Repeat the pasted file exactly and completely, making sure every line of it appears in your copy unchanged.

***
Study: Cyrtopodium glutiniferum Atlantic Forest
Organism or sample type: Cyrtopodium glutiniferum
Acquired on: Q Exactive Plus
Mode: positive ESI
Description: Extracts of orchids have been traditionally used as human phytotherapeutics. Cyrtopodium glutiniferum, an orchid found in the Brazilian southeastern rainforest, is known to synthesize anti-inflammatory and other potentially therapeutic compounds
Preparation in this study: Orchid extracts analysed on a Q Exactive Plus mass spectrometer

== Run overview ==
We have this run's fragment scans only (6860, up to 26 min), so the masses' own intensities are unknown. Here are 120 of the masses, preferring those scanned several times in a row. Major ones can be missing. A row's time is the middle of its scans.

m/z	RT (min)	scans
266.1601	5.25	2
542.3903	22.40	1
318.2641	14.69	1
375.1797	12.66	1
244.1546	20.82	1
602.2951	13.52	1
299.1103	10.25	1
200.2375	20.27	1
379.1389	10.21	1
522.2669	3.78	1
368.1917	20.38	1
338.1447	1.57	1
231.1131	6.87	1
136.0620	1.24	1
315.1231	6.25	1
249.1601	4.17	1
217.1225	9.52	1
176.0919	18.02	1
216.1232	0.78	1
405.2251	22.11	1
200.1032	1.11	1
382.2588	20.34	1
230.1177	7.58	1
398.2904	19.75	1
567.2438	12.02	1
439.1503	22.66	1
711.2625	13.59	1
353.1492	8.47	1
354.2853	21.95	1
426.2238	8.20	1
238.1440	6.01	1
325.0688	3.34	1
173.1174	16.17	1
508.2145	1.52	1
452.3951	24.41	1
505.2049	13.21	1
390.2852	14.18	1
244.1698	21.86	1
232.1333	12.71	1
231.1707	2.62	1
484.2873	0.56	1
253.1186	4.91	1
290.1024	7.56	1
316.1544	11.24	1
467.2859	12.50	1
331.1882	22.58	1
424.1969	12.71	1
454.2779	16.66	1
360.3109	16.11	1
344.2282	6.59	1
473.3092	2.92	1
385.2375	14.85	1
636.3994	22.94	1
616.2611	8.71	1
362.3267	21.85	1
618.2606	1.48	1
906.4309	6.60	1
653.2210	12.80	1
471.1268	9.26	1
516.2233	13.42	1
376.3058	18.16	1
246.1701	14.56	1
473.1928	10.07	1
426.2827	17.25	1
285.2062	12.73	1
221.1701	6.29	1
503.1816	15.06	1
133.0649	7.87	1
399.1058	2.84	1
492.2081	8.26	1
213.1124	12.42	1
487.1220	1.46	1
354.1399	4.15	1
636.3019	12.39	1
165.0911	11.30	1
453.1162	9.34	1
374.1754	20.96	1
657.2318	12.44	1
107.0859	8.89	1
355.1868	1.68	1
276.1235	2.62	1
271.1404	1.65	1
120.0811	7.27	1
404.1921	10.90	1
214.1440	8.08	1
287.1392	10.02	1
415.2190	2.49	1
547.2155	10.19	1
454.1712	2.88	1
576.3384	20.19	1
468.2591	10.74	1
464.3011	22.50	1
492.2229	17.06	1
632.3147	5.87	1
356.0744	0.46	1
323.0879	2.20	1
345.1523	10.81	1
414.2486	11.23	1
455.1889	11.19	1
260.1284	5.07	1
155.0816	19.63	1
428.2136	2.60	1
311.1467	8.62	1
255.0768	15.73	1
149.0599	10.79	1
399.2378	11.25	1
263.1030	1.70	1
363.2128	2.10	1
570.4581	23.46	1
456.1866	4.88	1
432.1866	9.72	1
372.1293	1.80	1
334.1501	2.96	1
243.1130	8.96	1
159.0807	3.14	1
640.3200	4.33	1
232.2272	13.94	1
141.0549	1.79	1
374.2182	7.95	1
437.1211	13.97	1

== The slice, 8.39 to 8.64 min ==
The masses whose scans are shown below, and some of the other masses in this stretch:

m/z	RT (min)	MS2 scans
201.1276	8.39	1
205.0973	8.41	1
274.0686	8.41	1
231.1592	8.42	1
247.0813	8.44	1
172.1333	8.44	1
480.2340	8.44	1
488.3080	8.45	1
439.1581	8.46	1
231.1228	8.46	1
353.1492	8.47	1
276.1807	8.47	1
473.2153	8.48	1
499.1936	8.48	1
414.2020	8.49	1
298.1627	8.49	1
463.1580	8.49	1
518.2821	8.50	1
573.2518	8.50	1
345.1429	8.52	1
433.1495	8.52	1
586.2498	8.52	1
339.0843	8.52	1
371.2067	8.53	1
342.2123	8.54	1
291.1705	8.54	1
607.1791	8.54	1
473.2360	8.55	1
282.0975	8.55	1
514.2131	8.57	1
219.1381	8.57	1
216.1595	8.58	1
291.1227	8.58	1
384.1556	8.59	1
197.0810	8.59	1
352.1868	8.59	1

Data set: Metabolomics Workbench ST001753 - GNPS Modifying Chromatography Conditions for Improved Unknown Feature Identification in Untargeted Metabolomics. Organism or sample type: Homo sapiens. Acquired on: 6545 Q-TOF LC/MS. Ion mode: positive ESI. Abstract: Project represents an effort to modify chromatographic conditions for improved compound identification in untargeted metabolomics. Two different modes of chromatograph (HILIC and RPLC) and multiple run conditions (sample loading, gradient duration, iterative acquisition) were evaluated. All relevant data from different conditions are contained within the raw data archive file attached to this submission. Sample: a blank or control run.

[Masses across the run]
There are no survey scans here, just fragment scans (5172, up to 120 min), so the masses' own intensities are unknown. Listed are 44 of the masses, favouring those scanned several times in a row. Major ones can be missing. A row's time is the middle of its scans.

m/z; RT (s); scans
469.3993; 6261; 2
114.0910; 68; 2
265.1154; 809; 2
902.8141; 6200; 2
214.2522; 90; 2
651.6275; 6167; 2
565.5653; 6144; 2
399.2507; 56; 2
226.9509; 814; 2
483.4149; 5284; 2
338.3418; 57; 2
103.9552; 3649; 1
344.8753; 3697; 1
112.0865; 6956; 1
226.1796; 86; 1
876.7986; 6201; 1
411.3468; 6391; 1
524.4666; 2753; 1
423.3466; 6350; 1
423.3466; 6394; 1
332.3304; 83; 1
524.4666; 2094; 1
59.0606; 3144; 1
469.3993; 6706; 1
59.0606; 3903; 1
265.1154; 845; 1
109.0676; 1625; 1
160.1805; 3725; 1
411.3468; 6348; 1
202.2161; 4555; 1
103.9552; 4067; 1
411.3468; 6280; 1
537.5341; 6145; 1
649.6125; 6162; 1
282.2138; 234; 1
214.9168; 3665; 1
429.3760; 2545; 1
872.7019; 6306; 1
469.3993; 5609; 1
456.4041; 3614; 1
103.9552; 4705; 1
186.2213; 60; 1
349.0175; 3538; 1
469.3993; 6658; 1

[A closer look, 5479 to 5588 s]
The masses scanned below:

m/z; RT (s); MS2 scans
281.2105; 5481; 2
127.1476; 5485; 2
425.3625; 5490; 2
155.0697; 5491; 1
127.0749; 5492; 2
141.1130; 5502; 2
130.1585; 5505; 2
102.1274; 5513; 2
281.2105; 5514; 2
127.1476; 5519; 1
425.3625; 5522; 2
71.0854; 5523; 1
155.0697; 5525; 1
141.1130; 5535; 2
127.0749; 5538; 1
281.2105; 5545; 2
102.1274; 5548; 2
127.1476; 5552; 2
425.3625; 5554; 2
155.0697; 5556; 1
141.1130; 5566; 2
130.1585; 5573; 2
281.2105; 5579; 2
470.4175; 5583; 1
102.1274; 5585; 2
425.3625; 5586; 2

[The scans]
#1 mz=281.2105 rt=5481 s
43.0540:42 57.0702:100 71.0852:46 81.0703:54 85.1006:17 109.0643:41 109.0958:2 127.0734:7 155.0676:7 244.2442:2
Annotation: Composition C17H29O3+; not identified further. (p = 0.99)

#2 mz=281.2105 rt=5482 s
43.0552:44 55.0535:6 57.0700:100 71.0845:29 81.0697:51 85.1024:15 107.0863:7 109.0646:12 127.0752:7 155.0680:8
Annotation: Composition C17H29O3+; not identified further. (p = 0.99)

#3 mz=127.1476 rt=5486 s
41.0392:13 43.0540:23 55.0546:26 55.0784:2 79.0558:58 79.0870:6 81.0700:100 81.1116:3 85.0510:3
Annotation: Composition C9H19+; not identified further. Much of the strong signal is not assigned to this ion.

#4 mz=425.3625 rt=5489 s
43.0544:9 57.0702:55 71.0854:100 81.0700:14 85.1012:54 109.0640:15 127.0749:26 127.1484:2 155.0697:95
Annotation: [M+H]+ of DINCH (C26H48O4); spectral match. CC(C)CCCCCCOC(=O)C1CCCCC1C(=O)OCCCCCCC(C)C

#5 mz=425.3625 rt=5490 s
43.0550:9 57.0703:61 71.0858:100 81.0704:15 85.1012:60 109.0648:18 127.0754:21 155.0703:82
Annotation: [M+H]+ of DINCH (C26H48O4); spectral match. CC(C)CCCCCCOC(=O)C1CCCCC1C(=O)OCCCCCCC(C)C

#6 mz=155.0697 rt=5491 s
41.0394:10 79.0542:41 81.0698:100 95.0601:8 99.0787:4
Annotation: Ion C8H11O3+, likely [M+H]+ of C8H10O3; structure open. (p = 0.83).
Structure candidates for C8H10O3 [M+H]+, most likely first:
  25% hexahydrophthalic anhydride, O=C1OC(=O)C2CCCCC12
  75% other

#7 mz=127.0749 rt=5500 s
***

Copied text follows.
Study: Cyrtopodium glutiniferum Atlantic Forest
Organism or sample type: Cyrtopodium glutiniferum
Acquired on: Q Exactive Plus
Mode: positive ESI
Description: Extracts of orchids have been traditionally used as human phytotherapeutics. Cyrtopodium glutiniferum, an orchid found in the Brazilian southeastern rainforest, is known to synthesize anti-inflammatory and other potentially therapeutic compounds
Preparation in this study: Orchid extracts analysed on a Q Exactive Plus mass spectrometer

== Run overview ==
We have this run's fragment scans only (6860, up to 26 min), so the masses' own intensities are unknown. Here are 120 of the masses, preferring those scanned several times in a row. Major ones can be missing. A row's time is the middle of its scans.

m/z	RT (min)	scans
266.1601	5.25	2
542.3903	22.40	1
318.2641	14.69	1
375.1797	12.66	1
244.1546	20.82	1
602.2951	13.52	1
299.1103	10.25	1
200.2375	20.27	1
379.1389	10.21	1
522.2669	3.78	1
368.1917	20.38	1
338.1447	1.57	1
231.1131	6.87	1
136.0620	1.24	1
315.1231	6.25	1
249.1601	4.17	1
217.1225	9.52	1
176.0919	18.02	1
216.1232	0.78	1
405.2251	22.11	1
200.1032	1.11	1
382.2588	20.34	1
230.1177	7.58	1
398.2904	19.75	1
567.2438	12.02	1
439.1503	22.66	1
711.2625	13.59	1
353.1492	8.47	1
354.2853	21.95	1
426.2238	8.20	1
238.1440	6.01	1
325.0688	3.34	1
173.1174	16.17	1
508.2145	1.52	1
452.3951	24.41	1
505.2049	13.21	1
390.2852	14.18	1
244.1698	21.86	1
232.1333	12.71	1
231.1707	2.62	1
484.2873	0.56	1
253.1186	4.91	1
290.1024	7.56	1
316.1544	11.24	1
467.2859	12.50	1
331.1882	22.58	1
424.1969	12.71	1
454.2779	16.66	1
360.3109	16.11	1
344.2282	6.59	1
473.3092	2.92	1
385.2375	14.85	1
636.3994	22.94	1
616.2611	8.71	1
362.3267	21.85	1
618.2606	1.48	1
906.4309	6.60	1
653.2210	12.80	1
471.1268	9.26	1
516.2233	13.42	1
376.3058	18.16	1
246.1701	14.56	1
473.1928	10.07	1
426.2827	17.25	1
285.2062	12.73	1
221.1701	6.29	1
503.1816	15.06	1
133.0649	7.87	1
399.1058	2.84	1
492.2081	8.26	1
213.1124	12.42	1
487.1220	1.46	1
354.1399	4.15	1
636.3019	12.39	1
165.0911	11.30	1
453.1162	9.34	1
374.1754	20.96	1
657.2318	12.44	1
107.0859	8.89	1
355.1868	1.68	1
276.1235	2.62	1
271.1404	1.65	1
120.0811	7.27	1
404.1921	10.90	1
214.1440	8.08	1
287.1392	10.02	1
415.2190	2.49	1
547.2155	10.19	1
454.1712	2.88	1
576.3384	20.19	1
468.2591	10.74	1
464.3011	22.50	1
492.2229	17.06	1
632.3147	5.87	1
356.0744	0.46	1
323.0879	2.20	1
345.1523	10.81	1
414.2486	11.23	1
455.1889	11.19	1
260.1284	5.07	1
155.0816	19.63	1
428.2136	2.60	1
311.1467	8.62	1
255.0768	15.73	1
149.0599	10.79	1
399.2378	11.25	1
263.1030	1.70	1
363.2128	2.10	1
570.4581	23.46	1
456.1866	4.88	1
432.1866	9.72	1
372.1293	1.80	1
334.1501	2.96	1
243.1130	8.96	1
159.0807	3.14	1
640.3200	4.33	1
232.2272	13.94	1
141.0549	1.79	1
374.2182	7.95	1
437.1211	13.97	1

== The slice, 8.39 to 8.64 min ==
The masses whose scans are shown below, and some of the other masses in this stretch:

m/z	RT (min)	MS2 scans
201.1276	8.39	1
205.0973	8.41	1
274.0686	8.41	1
231.1592	8.42	1
247.0813	8.44	1
172.1333	8.44	1
480.2340	8.44	1
488.3080	8.45	1
439.1581	8.46	1
231.1228	8.46	1
353.1492	8.47	1
276.1807	8.47	1
473.2153	8.48	1
499.1936	8.48	1
414.2020	8.49	1
298.1627	8.49	1
463.1580	8.49	1
518.2821	8.50	1
573.2518	8.50	1
345.1429	8.52	1
433.1495	8.52	1
586.2498	8.52	1
339.0843	8.52	1
371.2067	8.53	1
342.2123	8.54	1
291.1705	8.54	1
607.1791	8.54	1
473.2360	8.55	1
282.0975	8.55	1
514.2131	8.57	1
219.1381	8.57	1
216.1595	8.58	1
291.1227	8.58	1
384.1556	8.59	1
197.0810	8.59	1
352.1868	8.59	1

Data set: Metabolomics Workbench ST001753 - GNPS Modifying Chromatography Conditions for Improved Unknown Feature Identification in Untargeted Metabolomics. Organism or sample type: Homo sapiens. Acquired on: 6545 Q-TOF LC/MS. Ion mode: positive ESI. Abstract: Project represents an effort to modify chromatographic conditions for improved compound identification in untargeted metabolomics. Two different modes of chromatograph (HILIC and RPLC) and multiple run conditions (sample loading, gradient duration, iterative acquisition) were evaluated. All relevant data from different conditions are contained within the raw data archive file attached to this submission. Sample: a blank or control run.

[Masses across the run]
There are no survey scans here, just fragment scans (5172, up to 120 min), so the masses' own intensities are unknown. Listed are 44 of the masses, favouring those scanned several times in a row. Major ones can be missing. A row's time is the middle of its scans.

m/z; RT (s); scans
469.3993; 6261; 2
114.0910; 68; 2
265.1154; 809; 2
902.8141; 6200; 2
214.2522; 90; 2
651.6275; 6167; 2
565.5653; 6144; 2
399.2507; 56; 2
226.9509; 814; 2
483.4149; 5284; 2
338.3418; 57; 2
103.9552; 3649; 1
344.8753; 3697; 1
112.0865; 6956; 1
226.1796; 86; 1
876.7986; 6201; 1
411.3468; 6391; 1
524.4666; 2753; 1
423.3466; 6350; 1
423.3466; 6394; 1
332.3304; 83; 1
524.4666; 2094; 1
59.0606; 3144; 1
469.3993; 6706; 1
59.0606; 3903; 1
265.1154; 845; 1
109.0676; 1625; 1
160.1805; 3725; 1
411.3468; 6348; 1
202.2161; 4555; 1
103.9552; 4067; 1
411.3468; 6280; 1
537.5341; 6145; 1
649.6125; 6162; 1
282.2138; 234; 1
214.9168; 3665; 1
429.3760; 2545; 1
872.7019; 6306; 1
469.3993; 5609; 1
456.4041; 3614; 1
103.9552; 4705; 1
186.2213; 60; 1
349.0175; 3538; 1
469.3993; 6658; 1

[A closer look, 5479 to 5588 s]
The masses scanned below:

m/z; RT (s); MS2 scans
281.2105; 5481; 2
127.1476; 5485; 2
425.3625; 5490; 2
155.0697; 5491; 1
127.0749; 5492; 2
141.1130; 5502; 2
130.1585; 5505; 2
102.1274; 5513; 2
281.2105; 5514; 2
127.1476; 5519; 1
425.3625; 5522; 2
71.0854; 5523; 1
155.0697; 5525; 1
141.1130; 5535; 2
127.0749; 5538; 1
281.2105; 5545; 2
102.1274; 5548; 2
127.1476; 5552; 2
425.3625; 5554; 2
155.0697; 5556; 1
141.1130; 5566; 2
130.1585; 5573; 2
281.2105; 5579; 2
470.4175; 5583; 1
102.1274; 5585; 2
425.3625; 5586; 2

[The scans]
#1 mz=281.2105 rt=5481 s
43.0540:42 57.0702:100 71.0852:46 81.0703:54 85.1006:17 109.0643:41 109.0958:2 127.0734:7 155.0676:7 244.2442:2
Annotation: Composition C17H29O3+; not identified further. (p = 0.99)

#2 mz=281.2105 rt=5482 s
43.0552:44 55.0535:6 57.0700:100 71.0845:29 81.0697:51 85.1024:15 107.0863:7 109.0646:12 127.0752:7 155.0680:8
Annotation: Composition C17H29O3+; not identified further. (p = 0.99)

#3 mz=127.1476 rt=5486 s
41.0392:13 43.0540:23 55.0546:26 55.0784:2 79.0558:58 79.0870:6 81.0700:100 81.1116:3 85.0510:3
Annotation: Composition C9H19+; not identified further. Much of the strong signal is not assigned to this ion.

#4 mz=425.3625 rt=5489 s
43.0544:9 57.0702:55 71.0854:100 81.0700:14 85.1012:54 109.0640:15 127.0749:26 127.1484:2 155.0697:95
Annotation: [M+H]+ of DINCH (C26H48O4); spectral match. CC(C)CCCCCCOC(=O)C1CCCCC1C(=O)OCCCCCCC(C)C

#5 mz=425.3625 rt=5490 s
43.0550:9 57.0703:61 71.0858:100 81.0704:15 85.1012:60 109.0648:18 127.0754:21 155.0703:82
Annotation: [M+H]+ of DINCH (C26H48O4); spectral match. CC(C)CCCCCCOC(=O)C1CCCCC1C(=O)OCCCCCCC(C)C

#6 mz=155.0697 rt=5491 s
41.0394:10 79.0542:41 81.0698:100 95.0601:8 99.0787:4
Annotation: Ion C8H11O3+, likely [M+H]+ of C8H10O3; structure open. (p = 0.83).
Structure candidates for C8H10O3 [M+H]+, most likely first:
  25% hexahydrophthalic anhydride, O=C1OC(=O)C2CCCCC12
  75% other

#7 mz=127.0749 rt=5500 s